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very large ram disk problems -- swapping, caching, and why tmpfs and not ext2 or reiserfs


About a year ago a gent named Brandon posted a note to this list stating
that, with kernel 2.6.9, when he created a very large ram disk using ext2 or
reiserfs and filled it up his system hung.  Here's his note...

The recommendation was to switch to using tmpfs.

I'm having the same problem.  I'm using, and I'm attempting to
mount a 2 GB ram disk.  As recommended in the original note series, tmpfs
does work, where ext2 and reiserfs don't, but I'm not sure it's actually
what we want, and I'd like to understand a bit more about why tmpfs works
(and haven't been able to find explanations).

So I have several questions...

1.  When I fill my ext2 or reiserfs ram disk (but not tmpfs) to the 1 GB
point, the system complains that it has insufficient memory, kills some
processes, and hangs.  It responds to ping, but that's about it.  I have 5.5
GB of memory still free, at that point, and I'm not running any of my own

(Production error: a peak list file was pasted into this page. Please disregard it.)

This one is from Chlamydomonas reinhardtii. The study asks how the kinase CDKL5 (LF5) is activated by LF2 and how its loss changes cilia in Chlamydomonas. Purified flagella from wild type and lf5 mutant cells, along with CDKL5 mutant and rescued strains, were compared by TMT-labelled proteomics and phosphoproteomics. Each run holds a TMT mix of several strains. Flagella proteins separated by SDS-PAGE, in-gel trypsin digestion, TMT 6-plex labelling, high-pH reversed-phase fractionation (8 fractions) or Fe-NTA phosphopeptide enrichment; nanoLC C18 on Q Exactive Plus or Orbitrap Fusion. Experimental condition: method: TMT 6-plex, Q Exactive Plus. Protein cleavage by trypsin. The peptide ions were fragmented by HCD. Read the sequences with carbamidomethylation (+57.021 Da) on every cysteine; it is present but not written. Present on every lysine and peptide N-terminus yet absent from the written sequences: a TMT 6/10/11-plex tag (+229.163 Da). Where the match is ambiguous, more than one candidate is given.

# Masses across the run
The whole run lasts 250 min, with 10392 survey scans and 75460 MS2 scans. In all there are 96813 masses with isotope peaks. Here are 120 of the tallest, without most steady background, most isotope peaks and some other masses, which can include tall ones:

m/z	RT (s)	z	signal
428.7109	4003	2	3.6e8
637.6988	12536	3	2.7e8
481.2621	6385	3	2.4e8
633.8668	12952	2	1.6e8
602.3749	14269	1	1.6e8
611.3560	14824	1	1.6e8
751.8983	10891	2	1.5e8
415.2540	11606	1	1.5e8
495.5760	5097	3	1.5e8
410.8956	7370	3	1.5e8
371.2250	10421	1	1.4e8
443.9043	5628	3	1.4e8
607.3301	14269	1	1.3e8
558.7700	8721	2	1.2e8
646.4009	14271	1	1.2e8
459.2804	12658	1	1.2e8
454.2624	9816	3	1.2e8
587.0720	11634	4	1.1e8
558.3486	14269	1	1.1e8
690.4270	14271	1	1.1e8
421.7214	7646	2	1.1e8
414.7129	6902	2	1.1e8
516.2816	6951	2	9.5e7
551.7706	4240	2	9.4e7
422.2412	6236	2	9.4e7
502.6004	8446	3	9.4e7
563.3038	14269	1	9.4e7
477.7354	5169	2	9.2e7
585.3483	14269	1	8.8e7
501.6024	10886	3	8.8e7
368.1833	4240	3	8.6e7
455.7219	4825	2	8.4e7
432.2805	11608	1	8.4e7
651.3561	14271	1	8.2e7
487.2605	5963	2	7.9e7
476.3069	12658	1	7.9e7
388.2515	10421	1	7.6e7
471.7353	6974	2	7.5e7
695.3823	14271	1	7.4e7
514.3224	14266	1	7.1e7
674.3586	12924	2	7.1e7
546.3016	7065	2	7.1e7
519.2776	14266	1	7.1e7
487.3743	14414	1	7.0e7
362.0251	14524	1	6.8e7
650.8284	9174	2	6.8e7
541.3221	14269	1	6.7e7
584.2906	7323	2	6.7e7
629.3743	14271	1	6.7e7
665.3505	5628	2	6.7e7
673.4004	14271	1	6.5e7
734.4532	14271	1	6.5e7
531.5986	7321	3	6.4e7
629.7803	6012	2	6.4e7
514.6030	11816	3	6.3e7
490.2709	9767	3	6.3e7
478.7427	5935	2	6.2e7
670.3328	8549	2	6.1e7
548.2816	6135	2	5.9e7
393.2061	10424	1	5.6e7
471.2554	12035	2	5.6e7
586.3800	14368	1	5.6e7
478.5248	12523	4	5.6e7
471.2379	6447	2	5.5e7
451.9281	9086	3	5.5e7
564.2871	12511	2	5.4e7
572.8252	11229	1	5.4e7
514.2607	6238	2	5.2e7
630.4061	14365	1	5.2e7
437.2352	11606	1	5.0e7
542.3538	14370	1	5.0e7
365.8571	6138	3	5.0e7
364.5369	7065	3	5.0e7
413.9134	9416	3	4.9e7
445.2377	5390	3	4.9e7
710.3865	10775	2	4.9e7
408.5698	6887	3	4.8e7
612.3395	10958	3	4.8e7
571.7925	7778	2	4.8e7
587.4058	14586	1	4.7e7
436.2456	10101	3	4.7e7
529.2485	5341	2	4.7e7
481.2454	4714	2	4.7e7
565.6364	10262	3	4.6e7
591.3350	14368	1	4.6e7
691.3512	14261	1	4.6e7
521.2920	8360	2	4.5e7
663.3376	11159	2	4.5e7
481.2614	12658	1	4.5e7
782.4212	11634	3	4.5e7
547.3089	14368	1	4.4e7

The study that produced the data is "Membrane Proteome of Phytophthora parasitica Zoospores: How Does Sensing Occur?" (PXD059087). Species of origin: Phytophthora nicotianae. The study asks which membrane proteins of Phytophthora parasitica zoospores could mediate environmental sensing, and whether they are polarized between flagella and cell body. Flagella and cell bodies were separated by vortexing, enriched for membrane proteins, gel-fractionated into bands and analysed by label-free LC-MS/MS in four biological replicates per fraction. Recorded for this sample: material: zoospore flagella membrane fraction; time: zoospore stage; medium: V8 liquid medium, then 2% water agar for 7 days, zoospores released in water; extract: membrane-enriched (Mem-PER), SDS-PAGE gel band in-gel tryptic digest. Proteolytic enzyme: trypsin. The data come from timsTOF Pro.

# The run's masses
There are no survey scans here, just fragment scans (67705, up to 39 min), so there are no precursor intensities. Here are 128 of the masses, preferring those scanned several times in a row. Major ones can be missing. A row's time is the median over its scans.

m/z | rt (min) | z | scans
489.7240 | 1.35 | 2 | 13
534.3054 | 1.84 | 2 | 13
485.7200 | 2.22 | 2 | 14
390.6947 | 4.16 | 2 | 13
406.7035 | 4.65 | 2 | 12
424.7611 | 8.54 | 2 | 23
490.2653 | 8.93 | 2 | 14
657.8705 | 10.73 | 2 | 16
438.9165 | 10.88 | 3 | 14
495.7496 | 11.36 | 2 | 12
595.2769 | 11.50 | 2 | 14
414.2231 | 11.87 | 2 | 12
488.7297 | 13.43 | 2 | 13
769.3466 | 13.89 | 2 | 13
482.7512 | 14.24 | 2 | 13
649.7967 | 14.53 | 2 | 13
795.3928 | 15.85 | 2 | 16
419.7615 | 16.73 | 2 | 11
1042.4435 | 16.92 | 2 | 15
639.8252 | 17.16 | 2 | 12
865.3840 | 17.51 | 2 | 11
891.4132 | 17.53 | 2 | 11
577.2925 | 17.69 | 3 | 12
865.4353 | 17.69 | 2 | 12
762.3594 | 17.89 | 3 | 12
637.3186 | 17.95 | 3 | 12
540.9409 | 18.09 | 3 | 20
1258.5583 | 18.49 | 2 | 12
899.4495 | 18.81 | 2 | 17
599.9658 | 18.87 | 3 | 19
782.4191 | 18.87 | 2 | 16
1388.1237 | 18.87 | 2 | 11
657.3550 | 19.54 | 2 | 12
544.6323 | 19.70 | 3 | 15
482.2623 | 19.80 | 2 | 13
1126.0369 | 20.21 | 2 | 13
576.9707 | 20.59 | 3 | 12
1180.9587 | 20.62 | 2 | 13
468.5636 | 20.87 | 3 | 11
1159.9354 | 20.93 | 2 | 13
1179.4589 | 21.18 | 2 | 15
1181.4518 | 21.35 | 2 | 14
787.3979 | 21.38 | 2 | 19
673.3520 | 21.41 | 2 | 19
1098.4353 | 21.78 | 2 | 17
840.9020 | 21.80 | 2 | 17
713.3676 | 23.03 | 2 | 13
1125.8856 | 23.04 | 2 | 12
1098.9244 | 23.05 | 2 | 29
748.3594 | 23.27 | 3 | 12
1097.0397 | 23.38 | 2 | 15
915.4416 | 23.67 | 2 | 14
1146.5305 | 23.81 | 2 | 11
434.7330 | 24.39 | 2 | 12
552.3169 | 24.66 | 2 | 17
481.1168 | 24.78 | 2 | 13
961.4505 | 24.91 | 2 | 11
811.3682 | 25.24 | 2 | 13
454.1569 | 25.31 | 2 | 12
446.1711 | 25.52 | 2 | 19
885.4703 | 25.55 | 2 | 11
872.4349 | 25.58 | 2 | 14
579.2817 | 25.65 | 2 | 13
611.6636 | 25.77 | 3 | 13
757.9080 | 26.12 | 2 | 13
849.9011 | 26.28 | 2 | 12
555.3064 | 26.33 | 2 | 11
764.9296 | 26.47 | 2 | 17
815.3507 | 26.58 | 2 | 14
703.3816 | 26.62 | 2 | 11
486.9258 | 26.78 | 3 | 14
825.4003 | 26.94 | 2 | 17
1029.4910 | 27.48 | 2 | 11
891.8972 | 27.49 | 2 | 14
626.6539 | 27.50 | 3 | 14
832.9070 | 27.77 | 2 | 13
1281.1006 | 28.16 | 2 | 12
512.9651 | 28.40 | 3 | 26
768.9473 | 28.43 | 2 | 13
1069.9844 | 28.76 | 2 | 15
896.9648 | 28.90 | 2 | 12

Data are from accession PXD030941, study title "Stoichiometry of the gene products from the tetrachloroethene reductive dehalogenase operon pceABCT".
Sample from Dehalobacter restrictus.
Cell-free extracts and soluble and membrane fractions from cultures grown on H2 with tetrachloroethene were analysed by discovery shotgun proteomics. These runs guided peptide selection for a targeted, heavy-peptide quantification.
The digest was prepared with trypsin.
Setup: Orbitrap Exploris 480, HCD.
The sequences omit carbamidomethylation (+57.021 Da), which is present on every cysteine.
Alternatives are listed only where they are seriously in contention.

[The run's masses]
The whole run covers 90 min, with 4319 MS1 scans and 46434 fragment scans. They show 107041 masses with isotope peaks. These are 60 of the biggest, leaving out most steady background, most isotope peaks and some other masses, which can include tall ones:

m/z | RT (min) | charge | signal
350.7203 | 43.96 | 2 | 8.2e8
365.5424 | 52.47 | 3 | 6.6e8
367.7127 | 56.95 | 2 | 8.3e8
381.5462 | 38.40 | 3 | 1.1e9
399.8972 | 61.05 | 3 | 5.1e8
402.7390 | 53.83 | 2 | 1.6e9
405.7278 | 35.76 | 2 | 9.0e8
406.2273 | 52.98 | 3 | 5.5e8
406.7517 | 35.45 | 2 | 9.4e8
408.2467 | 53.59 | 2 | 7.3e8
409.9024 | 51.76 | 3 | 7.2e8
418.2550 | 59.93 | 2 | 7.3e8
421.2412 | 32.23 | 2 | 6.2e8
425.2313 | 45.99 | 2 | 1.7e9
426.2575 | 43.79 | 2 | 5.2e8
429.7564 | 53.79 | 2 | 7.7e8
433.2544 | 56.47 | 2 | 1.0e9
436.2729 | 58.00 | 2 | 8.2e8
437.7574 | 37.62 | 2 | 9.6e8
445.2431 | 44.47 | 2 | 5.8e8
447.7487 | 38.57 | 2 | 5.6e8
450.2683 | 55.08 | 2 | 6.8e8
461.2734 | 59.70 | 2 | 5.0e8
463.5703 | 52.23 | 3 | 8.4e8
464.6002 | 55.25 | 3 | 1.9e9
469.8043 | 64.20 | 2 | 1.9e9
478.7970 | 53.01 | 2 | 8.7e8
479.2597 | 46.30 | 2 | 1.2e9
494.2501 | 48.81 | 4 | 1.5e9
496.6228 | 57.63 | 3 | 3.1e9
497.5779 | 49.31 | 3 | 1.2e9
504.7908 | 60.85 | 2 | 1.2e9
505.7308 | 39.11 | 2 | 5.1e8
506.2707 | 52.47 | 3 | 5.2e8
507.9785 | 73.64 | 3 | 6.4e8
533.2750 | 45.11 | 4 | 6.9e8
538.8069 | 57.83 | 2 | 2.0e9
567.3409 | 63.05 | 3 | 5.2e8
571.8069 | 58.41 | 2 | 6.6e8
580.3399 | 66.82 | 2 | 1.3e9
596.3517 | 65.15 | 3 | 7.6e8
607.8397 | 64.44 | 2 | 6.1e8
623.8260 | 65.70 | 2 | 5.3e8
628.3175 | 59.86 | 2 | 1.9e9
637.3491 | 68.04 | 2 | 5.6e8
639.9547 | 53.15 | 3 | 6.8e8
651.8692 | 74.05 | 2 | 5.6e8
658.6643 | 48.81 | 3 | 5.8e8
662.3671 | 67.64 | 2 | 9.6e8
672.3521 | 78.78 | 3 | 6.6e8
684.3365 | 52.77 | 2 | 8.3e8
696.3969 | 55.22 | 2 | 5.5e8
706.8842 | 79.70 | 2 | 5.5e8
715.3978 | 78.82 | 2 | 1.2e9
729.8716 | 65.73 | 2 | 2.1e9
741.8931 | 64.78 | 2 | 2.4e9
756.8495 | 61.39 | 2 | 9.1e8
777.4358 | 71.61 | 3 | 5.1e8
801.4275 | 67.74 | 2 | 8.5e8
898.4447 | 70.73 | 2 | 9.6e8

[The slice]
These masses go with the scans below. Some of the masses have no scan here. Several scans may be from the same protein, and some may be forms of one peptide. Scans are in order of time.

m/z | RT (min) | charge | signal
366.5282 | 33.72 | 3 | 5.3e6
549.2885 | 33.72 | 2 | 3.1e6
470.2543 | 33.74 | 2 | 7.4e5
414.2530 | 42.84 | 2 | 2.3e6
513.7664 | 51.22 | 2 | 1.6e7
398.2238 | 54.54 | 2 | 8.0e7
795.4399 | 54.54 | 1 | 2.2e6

software.  Why does using ext2 or reiserfs result in insufficient memory
when it appears I still have memory left, and why does tmpfs not suffer the
same fate? 

2.  I understand, through the "grape vine" that a ram disk built with tmpfs
can have its contents swapped.  I also understand this is not true of ext2
or reiserfs.

Is that correct?    

My primary concern with using tmpfs has to do with swapping -- I'm using a
ram disk for a variety of reasons, but one of them is to avoid having any
writes to the file system for staging files and to ensure that certain files
are present for processing and don't need to be re-loaded.  Swapping defeats
that purpose. I can't use /tmp because I also need to pre-reserve space.

I could turn swapping off, but would prefer to leave it on.

3.  When I use a ram disk I have noticed that the files I write to the ram
disk also seem to appear in the file cache.  I believe this is true
primarily due to indirect observation -- when I write 100 MB to my RAM disk
I have 200 MB consumed.  Is that correct?  Is there some way to avoid the
extra caching?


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